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Old 12-27-17, 01:12 PM   #1
tiger1964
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Francenbike, Part 1

In early 1974, I was at my 1st bike shop job at not quite 18 years old. I noticed a disassembled bike hanging in the back, spray-bombed blue, a bare frame and fork with a bag of parts and two wheels. I asked, was told it was a 1961 Gitane taken in trade and had sat up there a while. I was intrigued and asked about buying it; took it home for $75. I rode it a lot for a few years after that. A decade later, as a newlywed with a new (old house), I resprayed it hanging from the clothesline - and then more or less forgot about it for a third of a century.

Well, I'm "retired" now, started riding again, and want to resurrect the sheaf of bikes I have in the basement. I want this to be a winter/spring project and get it looking rather nice, and ride it frequently. As I have little idea what it originally looked like, whatever components I hang on it will likely result in a Frankenbike - as I intend the bike to be made up of primarily if not exclusively French stuff, I guess it's a "Francenbike", if that's a term.

As I know no one seems to like a topic without photos, I finally decoded my rarely-used digital camera on how to make photos small enough to upload, so here are a couple (sorry, too cold to go outside so I took them in the kitchen, the brightest room in the house):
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Old 12-27-17, 01:32 PM   #2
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A little more about the bike and the project:

No idea what the frame is, I was told verbally it was 531 straight gauge main tubes and Durifort stays and forks. Stamped dropouts, nothing fancy, when did forged tips come out? Serial # on the bottom bracket, 10749 with a B above it. An oval logo on the bottom bracket's upper surface, three letters "_DA". Lugs look nice to my eye for a not-top-end bike. Oh, and the seat post has been stuck in there for a long time, I've been reading on the forum on how to get it out.

Existing/intended componentry:

Cranks: Stronglight 49 single ring. I seem to have set aside a set of 93's for the bike as seen in the photo, I do not remember that. Ah, saw the 49's installed on another bike in the basement.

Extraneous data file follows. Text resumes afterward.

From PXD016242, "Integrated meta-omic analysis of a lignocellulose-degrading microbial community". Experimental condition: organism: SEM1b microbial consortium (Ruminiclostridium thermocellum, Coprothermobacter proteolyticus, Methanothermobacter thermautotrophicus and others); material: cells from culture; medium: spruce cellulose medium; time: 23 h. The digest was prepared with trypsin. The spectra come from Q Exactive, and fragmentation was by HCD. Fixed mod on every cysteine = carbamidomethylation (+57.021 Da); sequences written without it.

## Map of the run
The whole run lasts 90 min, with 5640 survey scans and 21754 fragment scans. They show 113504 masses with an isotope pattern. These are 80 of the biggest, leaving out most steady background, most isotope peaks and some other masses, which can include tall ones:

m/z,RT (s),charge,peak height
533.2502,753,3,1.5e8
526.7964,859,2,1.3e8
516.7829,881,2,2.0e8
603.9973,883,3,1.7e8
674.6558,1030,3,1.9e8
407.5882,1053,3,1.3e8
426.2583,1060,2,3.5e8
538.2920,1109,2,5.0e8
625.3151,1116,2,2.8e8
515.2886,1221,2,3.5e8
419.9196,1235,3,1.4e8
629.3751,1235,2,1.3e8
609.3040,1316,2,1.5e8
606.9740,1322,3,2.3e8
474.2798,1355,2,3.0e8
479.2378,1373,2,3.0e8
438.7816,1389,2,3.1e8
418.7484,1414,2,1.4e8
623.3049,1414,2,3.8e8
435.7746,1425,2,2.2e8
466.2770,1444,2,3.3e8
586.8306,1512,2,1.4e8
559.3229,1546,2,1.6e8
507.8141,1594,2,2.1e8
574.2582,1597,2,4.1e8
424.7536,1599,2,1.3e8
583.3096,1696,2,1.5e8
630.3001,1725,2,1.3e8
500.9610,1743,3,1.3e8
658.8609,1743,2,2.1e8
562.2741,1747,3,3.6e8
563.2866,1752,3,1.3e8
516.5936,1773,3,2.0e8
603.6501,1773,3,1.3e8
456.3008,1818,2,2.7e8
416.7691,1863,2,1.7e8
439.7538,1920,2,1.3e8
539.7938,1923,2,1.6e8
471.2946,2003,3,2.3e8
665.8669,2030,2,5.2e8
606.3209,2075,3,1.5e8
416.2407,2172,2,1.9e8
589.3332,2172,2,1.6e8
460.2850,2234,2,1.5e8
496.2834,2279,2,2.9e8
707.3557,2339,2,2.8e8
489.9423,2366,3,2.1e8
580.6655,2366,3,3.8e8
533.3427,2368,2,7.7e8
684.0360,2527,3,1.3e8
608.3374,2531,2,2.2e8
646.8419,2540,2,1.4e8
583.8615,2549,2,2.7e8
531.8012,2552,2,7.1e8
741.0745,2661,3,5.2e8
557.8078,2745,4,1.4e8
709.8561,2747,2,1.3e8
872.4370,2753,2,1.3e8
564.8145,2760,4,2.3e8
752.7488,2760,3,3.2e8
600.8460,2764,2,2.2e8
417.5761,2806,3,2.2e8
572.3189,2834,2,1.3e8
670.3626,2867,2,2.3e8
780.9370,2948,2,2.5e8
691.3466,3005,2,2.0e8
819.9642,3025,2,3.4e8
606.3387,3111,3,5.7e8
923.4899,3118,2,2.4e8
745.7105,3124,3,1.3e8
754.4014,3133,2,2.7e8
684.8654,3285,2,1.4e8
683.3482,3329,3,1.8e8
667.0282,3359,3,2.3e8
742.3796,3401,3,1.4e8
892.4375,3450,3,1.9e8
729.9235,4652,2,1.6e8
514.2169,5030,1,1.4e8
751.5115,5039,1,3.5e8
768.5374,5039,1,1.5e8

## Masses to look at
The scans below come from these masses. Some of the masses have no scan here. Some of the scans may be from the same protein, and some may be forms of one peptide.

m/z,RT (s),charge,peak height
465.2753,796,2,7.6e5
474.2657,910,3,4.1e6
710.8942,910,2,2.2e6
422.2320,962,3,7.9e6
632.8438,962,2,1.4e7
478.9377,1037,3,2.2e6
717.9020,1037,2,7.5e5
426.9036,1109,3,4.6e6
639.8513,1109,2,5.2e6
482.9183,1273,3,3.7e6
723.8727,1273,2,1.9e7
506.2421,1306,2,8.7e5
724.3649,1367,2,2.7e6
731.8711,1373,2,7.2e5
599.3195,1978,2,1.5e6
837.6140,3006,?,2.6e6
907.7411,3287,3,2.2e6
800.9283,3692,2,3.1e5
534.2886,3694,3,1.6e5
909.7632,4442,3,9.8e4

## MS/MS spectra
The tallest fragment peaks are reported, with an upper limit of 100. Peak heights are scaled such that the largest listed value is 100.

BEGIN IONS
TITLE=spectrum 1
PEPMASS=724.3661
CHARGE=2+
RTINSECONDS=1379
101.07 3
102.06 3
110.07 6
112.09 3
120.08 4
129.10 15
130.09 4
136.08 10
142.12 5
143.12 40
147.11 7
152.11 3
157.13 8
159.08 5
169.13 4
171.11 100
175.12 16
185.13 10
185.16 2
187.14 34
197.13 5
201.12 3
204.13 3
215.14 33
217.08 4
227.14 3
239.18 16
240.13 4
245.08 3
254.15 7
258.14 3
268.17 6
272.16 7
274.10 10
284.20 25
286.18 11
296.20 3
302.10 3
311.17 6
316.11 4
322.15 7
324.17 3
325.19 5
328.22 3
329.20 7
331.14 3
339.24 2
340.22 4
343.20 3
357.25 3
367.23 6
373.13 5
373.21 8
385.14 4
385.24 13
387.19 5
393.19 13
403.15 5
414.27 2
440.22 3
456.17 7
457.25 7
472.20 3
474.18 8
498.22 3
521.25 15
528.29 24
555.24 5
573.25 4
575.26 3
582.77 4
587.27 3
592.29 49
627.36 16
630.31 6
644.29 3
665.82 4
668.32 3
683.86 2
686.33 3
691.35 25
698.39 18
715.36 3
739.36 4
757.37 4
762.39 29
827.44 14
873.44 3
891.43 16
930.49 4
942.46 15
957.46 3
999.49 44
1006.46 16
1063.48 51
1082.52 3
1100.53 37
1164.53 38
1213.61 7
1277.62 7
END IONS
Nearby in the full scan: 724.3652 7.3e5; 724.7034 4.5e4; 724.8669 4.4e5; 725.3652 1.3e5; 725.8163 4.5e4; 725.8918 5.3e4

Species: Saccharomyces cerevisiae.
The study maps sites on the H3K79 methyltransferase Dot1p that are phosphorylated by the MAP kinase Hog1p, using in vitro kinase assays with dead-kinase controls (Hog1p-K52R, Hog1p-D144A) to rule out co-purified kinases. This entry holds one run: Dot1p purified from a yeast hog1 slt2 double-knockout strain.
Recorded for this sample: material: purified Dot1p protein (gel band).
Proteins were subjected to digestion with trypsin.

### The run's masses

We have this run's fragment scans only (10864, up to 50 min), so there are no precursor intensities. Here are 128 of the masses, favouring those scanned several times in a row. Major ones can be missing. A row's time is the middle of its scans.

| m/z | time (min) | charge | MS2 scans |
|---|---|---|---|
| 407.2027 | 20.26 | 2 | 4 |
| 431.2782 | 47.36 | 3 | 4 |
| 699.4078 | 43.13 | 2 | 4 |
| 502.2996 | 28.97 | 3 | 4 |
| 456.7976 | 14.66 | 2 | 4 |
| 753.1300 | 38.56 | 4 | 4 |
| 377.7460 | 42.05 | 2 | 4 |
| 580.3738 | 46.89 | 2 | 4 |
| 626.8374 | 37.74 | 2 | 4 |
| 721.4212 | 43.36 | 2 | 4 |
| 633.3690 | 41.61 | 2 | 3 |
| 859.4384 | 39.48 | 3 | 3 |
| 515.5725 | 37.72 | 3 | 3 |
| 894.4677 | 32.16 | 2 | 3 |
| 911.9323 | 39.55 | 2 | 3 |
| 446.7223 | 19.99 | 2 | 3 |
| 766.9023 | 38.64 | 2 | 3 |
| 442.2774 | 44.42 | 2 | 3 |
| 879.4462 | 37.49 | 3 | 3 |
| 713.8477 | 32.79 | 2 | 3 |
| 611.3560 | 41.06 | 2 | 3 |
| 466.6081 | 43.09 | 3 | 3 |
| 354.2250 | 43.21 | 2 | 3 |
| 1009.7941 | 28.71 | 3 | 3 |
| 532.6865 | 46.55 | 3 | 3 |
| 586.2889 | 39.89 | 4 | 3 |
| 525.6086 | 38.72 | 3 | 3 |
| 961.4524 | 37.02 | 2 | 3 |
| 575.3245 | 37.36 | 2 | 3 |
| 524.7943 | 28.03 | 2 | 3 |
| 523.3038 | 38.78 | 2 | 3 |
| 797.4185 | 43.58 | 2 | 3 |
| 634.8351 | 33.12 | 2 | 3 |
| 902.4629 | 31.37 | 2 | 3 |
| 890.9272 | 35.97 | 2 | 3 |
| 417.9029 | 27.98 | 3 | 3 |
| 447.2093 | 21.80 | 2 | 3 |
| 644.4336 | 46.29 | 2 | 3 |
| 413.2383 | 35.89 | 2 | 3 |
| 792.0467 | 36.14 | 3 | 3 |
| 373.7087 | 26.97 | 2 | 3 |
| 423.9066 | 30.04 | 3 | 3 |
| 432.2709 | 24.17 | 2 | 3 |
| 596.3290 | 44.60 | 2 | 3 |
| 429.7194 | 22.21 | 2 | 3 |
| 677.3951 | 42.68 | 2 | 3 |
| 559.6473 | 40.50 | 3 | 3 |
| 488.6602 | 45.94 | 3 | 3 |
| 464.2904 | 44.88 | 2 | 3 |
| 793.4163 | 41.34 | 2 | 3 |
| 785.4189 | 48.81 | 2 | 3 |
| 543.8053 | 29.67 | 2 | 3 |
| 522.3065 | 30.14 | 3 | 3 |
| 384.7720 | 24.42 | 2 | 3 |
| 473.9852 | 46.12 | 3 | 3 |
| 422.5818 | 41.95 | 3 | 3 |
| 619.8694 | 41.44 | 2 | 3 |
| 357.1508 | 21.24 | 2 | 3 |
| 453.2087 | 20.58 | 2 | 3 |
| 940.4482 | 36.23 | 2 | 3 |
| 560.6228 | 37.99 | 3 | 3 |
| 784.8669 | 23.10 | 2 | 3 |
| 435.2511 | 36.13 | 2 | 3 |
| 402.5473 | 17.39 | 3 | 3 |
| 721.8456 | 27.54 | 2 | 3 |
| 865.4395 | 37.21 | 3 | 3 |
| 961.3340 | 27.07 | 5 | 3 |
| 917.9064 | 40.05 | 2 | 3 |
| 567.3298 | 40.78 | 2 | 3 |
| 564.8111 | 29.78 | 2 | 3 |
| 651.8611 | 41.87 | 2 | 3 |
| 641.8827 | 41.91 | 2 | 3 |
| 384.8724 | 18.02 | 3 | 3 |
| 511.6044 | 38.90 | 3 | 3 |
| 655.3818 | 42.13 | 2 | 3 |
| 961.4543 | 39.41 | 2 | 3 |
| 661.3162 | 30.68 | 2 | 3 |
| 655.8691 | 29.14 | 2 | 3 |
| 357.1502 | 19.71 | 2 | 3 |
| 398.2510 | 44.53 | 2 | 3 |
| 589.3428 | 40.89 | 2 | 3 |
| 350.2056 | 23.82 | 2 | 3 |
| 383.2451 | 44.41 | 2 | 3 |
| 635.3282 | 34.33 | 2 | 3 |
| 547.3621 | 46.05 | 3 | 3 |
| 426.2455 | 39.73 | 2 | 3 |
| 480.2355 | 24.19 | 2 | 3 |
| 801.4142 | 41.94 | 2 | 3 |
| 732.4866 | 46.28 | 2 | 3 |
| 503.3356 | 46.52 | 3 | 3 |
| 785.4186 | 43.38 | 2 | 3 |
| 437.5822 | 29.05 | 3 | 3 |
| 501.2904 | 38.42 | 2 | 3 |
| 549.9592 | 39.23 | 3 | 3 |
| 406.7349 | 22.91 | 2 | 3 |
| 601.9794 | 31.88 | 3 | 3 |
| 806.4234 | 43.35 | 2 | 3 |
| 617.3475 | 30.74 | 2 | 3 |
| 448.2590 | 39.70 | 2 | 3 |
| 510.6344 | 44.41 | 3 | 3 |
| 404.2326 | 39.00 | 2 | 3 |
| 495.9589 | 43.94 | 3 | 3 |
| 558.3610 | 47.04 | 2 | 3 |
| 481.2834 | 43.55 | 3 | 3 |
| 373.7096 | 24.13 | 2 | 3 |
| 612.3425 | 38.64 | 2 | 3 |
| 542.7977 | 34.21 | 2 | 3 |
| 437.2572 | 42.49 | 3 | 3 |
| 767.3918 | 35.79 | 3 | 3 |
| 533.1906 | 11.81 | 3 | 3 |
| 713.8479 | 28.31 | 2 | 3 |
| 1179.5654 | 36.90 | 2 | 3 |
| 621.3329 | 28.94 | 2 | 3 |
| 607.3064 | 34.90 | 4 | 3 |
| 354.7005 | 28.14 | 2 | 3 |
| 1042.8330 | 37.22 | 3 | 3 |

Shifting: Simplex 543 rear, none front (or maybe I could get talked into a suicide shifter?) I have two 543's, one is missing the decorative cover for the actuation chain, ouch. A 543 is a "must" for this bike.

Gearing: I'm thinking 13-24 rear if I can find it, 50T in the front or so, I have not made up a chart yet. Not intending to use it in severely hilly areas.

Brakes: Mafac "Dural Forge", going to need a few small parts, I used to use a pair of reinforcing accessory bridges meant to stiffen the caliper, I won't be using them I think.

Bar/Stem: there are no-name alloy bars, never had a problem with them. The stem is a "Pivo", no I did not die using it, yes I drilled the stem to serve as a brake housing stop, no I still did not die. 50/50 on whether I'll use this or replace it with something else (what else French is there?)

Pedals: Unmarked (Lyotard?) quill pedals, what else would I use?

Saddle: I want an Ideale to replace the "Wrights" saddles I always seemed to use on everything. I do have a composite Ideale clamp made 50/50 from the alloy clamp for the alloy rails, and the steel parts for a steel-rail saddle, all for minor weight savings.

Wheels: hmmm. These Nuovo Tipo hi-flange with tubular rims look OK. I was also given a free set of wheels Record hi-flange hubs that I thought were tubular rims but I see are 700C, I don't think the previous owner ever used them. The affordable way out is to cheat and use these italian hubs, but if I tripped over a set of nice French wheels...

Accessories: As much as I hate having anything with weight attached to the bars, there's this neat water bottle and cage given to me by an old friend, probably older than me. The alloy bottle's cap is a cork, with an alloy trim on top embossed "Allez!", and the friend's name hand-painted on the side, I presume he used it during races. For a pump, I have a Campy metal head with an ear near where it screws into the pump for a set screw... that fits a Zefal Solobloc, no? I guess I'll need one of those.

Last edited by tiger1964; 12-27-17 at 07:36 PM. Reason: spelling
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Old 12-27-17, 04:58 PM   #3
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That sounds like a bike I'm going to like. Subscribing!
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Old 12-27-17, 06:08 PM   #4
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Thanks for going through the trouble of snapping & loading some pics! I agree you've got something interesting going on there. Lugs look Motobecane-ish to me.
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Old 12-28-17, 09:16 AM   #5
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That sounds like a bike I'm going to like. Subscribing!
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Thanks for going through the trouble of snapping & loading some pics! I agree you've got something interesting going on there. Lugs look Motobecane-ish to me.
Thanks, guys. This is going to be a long, slow "restoration". Maybe I'll take a few more photos before starting, and then of course as the project proceeds.

I worked at a shop later on, 1975-78, that sold Motobecanes; yeah, these lugs do remind me of some of those.

Is it me or is the slot angle on the rear dropouts rather steep? Never noticed it before, they are not verticals but don't actually look horizontal either.